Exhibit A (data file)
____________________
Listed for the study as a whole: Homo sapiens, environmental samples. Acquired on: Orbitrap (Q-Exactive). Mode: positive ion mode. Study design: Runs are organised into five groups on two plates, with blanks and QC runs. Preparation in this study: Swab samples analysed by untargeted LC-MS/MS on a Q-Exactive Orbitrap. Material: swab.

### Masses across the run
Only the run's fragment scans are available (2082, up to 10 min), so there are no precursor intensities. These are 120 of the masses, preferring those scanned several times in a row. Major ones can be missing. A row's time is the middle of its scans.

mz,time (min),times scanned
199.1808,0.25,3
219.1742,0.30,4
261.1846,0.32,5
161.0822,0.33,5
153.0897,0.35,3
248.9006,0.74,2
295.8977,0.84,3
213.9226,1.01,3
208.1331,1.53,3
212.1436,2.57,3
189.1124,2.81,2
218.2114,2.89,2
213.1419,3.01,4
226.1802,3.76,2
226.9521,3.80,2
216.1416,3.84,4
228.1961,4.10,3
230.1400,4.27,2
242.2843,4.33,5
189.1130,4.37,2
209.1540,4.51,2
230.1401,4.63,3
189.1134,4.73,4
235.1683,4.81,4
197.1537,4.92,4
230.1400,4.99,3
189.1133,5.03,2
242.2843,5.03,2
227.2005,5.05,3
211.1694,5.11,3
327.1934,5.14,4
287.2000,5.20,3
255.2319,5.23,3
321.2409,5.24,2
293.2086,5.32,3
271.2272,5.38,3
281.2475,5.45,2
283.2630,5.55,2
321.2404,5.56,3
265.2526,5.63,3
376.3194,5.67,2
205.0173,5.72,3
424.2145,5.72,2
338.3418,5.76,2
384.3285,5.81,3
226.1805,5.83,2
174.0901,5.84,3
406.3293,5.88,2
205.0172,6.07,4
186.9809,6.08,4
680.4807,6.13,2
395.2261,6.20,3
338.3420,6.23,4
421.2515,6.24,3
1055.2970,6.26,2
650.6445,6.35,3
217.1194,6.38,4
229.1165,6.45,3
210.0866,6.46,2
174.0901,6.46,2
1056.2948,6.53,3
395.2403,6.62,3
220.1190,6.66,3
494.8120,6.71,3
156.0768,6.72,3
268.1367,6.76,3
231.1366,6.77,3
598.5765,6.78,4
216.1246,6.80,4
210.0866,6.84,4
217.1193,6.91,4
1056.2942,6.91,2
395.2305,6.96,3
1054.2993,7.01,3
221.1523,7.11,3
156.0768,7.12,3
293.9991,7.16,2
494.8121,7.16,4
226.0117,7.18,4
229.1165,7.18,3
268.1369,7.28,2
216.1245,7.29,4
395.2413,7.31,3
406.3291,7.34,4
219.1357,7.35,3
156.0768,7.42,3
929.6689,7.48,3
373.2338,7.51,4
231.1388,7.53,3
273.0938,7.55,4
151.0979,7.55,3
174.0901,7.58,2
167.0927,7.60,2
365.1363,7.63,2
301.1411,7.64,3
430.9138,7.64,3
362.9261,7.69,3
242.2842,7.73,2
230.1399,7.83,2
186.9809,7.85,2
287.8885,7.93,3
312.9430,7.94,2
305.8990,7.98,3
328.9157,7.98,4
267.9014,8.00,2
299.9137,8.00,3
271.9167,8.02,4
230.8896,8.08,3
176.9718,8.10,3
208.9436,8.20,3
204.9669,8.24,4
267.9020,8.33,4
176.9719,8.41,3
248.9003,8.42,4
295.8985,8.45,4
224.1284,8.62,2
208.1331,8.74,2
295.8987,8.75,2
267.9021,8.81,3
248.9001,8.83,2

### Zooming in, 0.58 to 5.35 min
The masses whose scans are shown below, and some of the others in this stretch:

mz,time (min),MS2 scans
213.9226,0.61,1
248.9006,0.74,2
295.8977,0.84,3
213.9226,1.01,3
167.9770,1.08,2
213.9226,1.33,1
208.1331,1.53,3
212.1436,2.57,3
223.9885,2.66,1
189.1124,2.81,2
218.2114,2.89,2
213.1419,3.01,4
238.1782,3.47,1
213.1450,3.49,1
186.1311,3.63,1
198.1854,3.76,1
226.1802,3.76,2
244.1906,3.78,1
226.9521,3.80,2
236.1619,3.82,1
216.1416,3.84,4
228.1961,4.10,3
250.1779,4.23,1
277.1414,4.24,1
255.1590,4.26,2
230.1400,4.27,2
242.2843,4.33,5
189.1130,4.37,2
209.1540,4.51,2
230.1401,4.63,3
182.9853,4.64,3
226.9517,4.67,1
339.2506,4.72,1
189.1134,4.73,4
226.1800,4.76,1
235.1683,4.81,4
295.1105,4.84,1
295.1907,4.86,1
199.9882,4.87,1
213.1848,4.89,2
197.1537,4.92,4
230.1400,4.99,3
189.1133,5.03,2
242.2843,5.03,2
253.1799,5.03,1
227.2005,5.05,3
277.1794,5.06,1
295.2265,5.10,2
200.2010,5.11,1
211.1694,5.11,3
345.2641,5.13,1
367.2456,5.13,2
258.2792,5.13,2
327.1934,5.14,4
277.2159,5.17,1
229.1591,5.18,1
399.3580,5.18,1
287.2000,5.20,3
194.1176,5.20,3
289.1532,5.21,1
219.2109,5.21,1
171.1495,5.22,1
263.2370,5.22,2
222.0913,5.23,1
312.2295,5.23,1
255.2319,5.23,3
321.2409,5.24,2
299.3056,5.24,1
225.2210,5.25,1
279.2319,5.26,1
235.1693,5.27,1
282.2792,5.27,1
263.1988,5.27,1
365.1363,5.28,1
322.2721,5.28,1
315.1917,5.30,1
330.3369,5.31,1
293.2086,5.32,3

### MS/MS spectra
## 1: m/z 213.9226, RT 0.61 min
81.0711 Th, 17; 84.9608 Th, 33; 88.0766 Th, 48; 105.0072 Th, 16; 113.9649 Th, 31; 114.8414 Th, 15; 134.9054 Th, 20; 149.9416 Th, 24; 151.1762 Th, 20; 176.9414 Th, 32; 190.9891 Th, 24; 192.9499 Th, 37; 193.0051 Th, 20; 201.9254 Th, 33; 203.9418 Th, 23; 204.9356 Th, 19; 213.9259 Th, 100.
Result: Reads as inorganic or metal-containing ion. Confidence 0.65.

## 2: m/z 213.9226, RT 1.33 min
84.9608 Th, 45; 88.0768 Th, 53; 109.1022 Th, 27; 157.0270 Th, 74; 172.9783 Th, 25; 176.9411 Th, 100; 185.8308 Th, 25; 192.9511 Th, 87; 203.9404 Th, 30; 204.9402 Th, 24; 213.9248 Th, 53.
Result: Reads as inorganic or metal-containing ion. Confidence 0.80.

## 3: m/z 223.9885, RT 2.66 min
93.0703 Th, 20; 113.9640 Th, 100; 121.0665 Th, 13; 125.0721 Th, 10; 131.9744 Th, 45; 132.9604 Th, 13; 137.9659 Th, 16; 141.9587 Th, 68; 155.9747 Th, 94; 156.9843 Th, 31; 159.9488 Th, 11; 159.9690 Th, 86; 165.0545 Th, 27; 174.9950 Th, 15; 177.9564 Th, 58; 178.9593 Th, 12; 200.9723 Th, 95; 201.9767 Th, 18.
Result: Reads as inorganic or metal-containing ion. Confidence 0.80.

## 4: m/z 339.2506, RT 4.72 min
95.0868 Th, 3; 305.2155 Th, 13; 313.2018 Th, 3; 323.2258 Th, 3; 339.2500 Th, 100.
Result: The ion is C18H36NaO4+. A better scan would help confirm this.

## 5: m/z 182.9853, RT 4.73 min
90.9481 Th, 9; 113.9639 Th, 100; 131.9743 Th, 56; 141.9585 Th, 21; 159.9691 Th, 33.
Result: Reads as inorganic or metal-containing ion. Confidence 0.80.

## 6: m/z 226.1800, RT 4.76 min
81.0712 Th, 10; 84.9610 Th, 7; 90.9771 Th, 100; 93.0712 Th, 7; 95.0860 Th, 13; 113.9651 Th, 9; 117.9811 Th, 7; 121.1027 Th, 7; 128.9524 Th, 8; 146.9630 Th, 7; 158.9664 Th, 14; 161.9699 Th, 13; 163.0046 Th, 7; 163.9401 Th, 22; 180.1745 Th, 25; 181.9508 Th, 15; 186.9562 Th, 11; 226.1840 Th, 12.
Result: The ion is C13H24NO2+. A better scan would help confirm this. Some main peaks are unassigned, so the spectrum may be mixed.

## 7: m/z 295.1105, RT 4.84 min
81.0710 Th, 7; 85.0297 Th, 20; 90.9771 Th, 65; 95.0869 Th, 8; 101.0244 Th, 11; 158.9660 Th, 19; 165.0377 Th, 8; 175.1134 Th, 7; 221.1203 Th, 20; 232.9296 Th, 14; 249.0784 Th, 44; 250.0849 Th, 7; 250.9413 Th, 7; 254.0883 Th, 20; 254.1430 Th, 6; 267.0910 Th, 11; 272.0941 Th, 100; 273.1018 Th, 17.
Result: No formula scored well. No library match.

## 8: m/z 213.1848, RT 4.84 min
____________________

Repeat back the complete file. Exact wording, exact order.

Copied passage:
Listed for the study as a whole: Homo sapiens, environmental samples. Acquired on: Orbitrap (Q-Exactive). Mode: positive ion mode. Study design: Runs are organised into five groups on two plates, with blanks and QC runs. Preparation in this study: Swab samples analysed by untargeted LC-MS/MS on a Q-Exactive Orbitrap. Material: swab.

### Masses across the run
Only the run's fragment scans are available (2082, up to 10 min), so there are no precursor intensities. These are 120 of the masses, preferring those scanned several times in a row. Major ones can be missing. A row's time is the middle of its scans.

mz,time (min),times scanned
199.1808,0.25,3
219.1742,0.30,4
261.1846,0.32,5
161.0822,0.33,5
153.0897,0.35,3
248.9006,0.74,2
295.8977,0.84,3
213.9226,1.01,3
208.1331,1.53,3
212.1436,2.57,3
189.1124,2.81,2
218.2114,2.89,2
213.1419,3.01,4
226.1802,3.76,2
226.9521,3.80,2
216.1416,3.84,4
228.1961,4.10,3
230.1400,4.27,2
242.2843,4.33,5
189.1130,4.37,2
209.1540,4.51,2
230.1401,4.63,3
189.1134,4.73,4
235.1683,4.81,4
197.1537,4.92,4
230.1400,4.99,3
189.1133,5.03,2
242.2843,5.03,2
227.2005,5.05,3
211.1694,5.11,3
327.1934,5.14,4
287.2000,5.20,3
255.2319,5.23,3
321.2409,5.24,2
293.2086,5.32,3
271.2272,5.38,3
281.2475,5.45,2
283.2630,5.55,2
321.2404,5.56,3
265.2526,5.63,3
376.3194,5.67,2
205.0173,5.72,3
424.2145,5.72,2
338.3418,5.76,2
384.3285,5.81,3
226.1805,5.83,2
174.0901,5.84,3
406.3293,5.88,2
205.0172,6.07,4
186.9809,6.08,4
680.4807,6.13,2
395.2261,6.20,3
338.3420,6.23,4
421.2515,6.24,3
1055.2970,6.26,2
650.6445,6.35,3
217.1194,6.38,4
229.1165,6.45,3
210.0866,6.46,2
174.0901,6.46,2
1056.2948,6.53,3
395.2403,6.62,3
220.1190,6.66,3
494.8120,6.71,3
156.0768,6.72,3
268.1367,6.76,3
231.1366,6.77,3
598.5765,6.78,4
216.1246,6.80,4
210.0866,6.84,4
217.1193,6.91,4
1056.2942,6.91,2
395.2305,6.96,3
1054.2993,7.01,3
221.1523,7.11,3
156.0768,7.12,3
293.9991,7.16,2
494.8121,7.16,4
226.0117,7.18,4
229.1165,7.18,3
268.1369,7.28,2
216.1245,7.29,4
395.2413,7.31,3
406.3291,7.34,4
219.1357,7.35,3
156.0768,7.42,3
929.6689,7.48,3
373.2338,7.51,4
231.1388,7.53,3
273.0938,7.55,4
151.0979,7.55,3
174.0901,7.58,2
167.0927,7.60,2
365.1363,7.63,2
301.1411,7.64,3
430.9138,7.64,3
362.9261,7.69,3
242.2842,7.73,2
230.1399,7.83,2
186.9809,7.85,2
287.8885,7.93,3
312.9430,7.94,2
305.8990,7.98,3
328.9157,7.98,4
267.9014,8.00,2
299.9137,8.00,3
271.9167,8.02,4
230.8896,8.08,3
176.9718,8.10,3
208.9436,8.20,3
204.9669,8.24,4
267.9020,8.33,4
176.9719,8.41,3
248.9003,8.42,4
295.8985,8.45,4
224.1284,8.62,2
208.1331,8.74,2
295.8987,8.75,2
267.9021,8.81,3
248.9001,8.83,2

### Zooming in, 0.58 to 5.35 min
The masses whose scans are shown below, and some of the others in this stretch:

mz,time (min),MS2 scans
213.9226,0.61,1
248.9006,0.74,2
295.8977,0.84,3
213.9226,1.01,3
167.9770,1.08,2
213.9226,1.33,1
208.1331,1.53,3
212.1436,2.57,3
223.9885,2.66,1
189.1124,2.81,2
218.2114,2.89,2
213.1419,3.01,4
238.1782,3.47,1
213.1450,3.49,1
186.1311,3.63,1
198.1854,3.76,1
226.1802,3.76,2
244.1906,3.78,1
226.9521,3.80,2
236.1619,3.82,1
216.1416,3.84,4
228.1961,4.10,3
250.1779,4.23,1
277.1414,4.24,1
255.1590,4.26,2
230.1400,4.27,2
242.2843,4.33,5
189.1130,4.37,2
209.1540,4.51,2
230.1401,4.63,3
182.9853,4.64,3
226.9517,4.67,1
339.2506,4.72,1
189.1134,4.73,4
226.1800,4.76,1
235.1683,4.81,4
295.1105,4.84,1
295.1907,4.86,1
199.9882,4.87,1
213.1848,4.89,2
197.1537,4.92,4
230.1400,4.99,3
189.1133,5.03,2
242.2843,5.03,2
253.1799,5.03,1
227.2005,5.05,3
277.1794,5.06,1
295.2265,5.10,2
200.2010,5.11,1
211.1694,5.11,3
345.2641,5.13,1
367.2456,5.13,2
258.2792,5.13,2
327.1934,5.14,4
277.2159,5.17,1
229.1591,5.18,1
399.3580,5.18,1
287.2000,5.20,3
194.1176,5.20,3
289.1532,5.21,1
219.2109,5.21,1
171.1495,5.22,1
263.2370,5.22,2
222.0913,5.23,1
312.2295,5.23,1
255.2319,5.23,3
321.2409,5.24,2
299.3056,5.24,1
225.2210,5.25,1
279.2319,5.26,1
235.1693,5.27,1
282.2792,5.27,1
263.1988,5.27,1
365.1363,5.28,1
322.2721,5.28,1
315.1917,5.30,1
330.3369,5.31,1
293.2086,5.32,3

### MS/MS spectra
## 1: m/z 213.9226, RT 0.61 min
81.0711 Th, 17; 84.9608 Th, 33; 88.0766 Th, 48; 105.0072 Th, 16; 113.9649 Th, 31; 114.8414 Th, 15; 134.9054 Th, 20; 149.9416 Th, 24; 151.1762 Th, 20; 176.9414 Th, 32; 190.9891 Th, 24; 192.9499 Th, 37; 193.0051 Th, 20; 201.9254 Th, 33; 203.9418 Th, 23; 204.9356 Th, 19; 213.9259 Th, 100.
Result: Reads as inorganic or metal-containing ion. Confidence 0.65.

## 2: m/z 213.9226, RT 1.33 min
84.9608 Th, 45; 88.0768 Th, 53; 109.1022 Th, 27; 157.0270 Th, 74; 172.9783 Th, 25; 176.9411 Th, 100; 185.8308 Th, 25; 192.9511 Th, 87; 203.9404 Th, 30; 204.9402 Th, 24; 213.9248 Th, 53.
Result: Reads as inorganic or metal-containing ion. Confidence 0.80.

## 3: m/z 223.9885, RT 2.66 min
93.0703 Th, 20; 113.9640 Th, 100; 121.0665 Th, 13; 125.0721 Th, 10; 131.9744 Th, 45; 132.9604 Th, 13; 137.9659 Th, 16; 141.9587 Th, 68; 155.9747 Th, 94; 156.9843 Th, 31; 159.9488 Th, 11; 159.9690 Th, 86; 165.0545 Th, 27; 174.9950 Th, 15; 177.9564 Th, 58; 178.9593 Th, 12; 200.9723 Th, 95; 201.9767 Th, 18.
Result: Reads as inorganic or metal-containing ion. Confidence 0.80.

## 4: m/z 339.2506, RT 4.72 min
95.0868 Th, 3; 305.2155 Th, 13; 313.2018 Th, 3; 323.2258 Th, 3; 339.2500 Th, 100.
Result: The ion is C18H36NaO4+. A better scan would help confirm this.

## 5: m/z 182.9853, RT 4.73 min
90.9481 Th, 9; 113.9639 Th, 100; 131.9743 Th, 56; 141.9585 Th, 21; 159.9691 Th, 33.
Result: Reads as inorganic or metal-containing ion. Confidence 0.80.

## 6: m/z 226.1800, RT 4.76 min
81.0712 Th, 10; 84.9610 Th, 7; 90.9771 Th, 100; 93.0712 Th, 7; 95.0860 Th, 13; 113.9651 Th, 9; 117.9811 Th, 7; 121.1027 Th, 7; 128.9524 Th, 8; 146.9630 Th, 7; 158.9664 Th, 14; 161.9699 Th, 13; 163.0046 Th, 7; 163.9401 Th, 22; 180.1745 Th, 25; 181.9508 Th, 15; 186.9562 Th, 11; 226.1840 Th, 12.
Result: The ion is C13H24NO2+. A better scan would help confirm this. Some main peaks are unassigned, so the spectrum may be mixed.

## 7: m/z 295.1105, RT 4.84 min
81.0710 Th, 7; 85.0297 Th, 20; 90.9771 Th, 65; 95.0869 Th, 8; 101.0244 Th, 11; 158.9660 Th, 19; 165.0377 Th, 8; 175.1134 Th, 7; 221.1203 Th, 20; 232.9296 Th, 14; 249.0784 Th, 44; 250.0849 Th, 7; 250.9413 Th, 7; 254.0883 Th, 20; 254.1430 Th, 6; 267.0910 Th, 11; 272.0941 Th, 100; 273.1018 Th, 17.
Result: No formula scored well. No library match.

## 8: m/z 213.1848, RT 4.84 min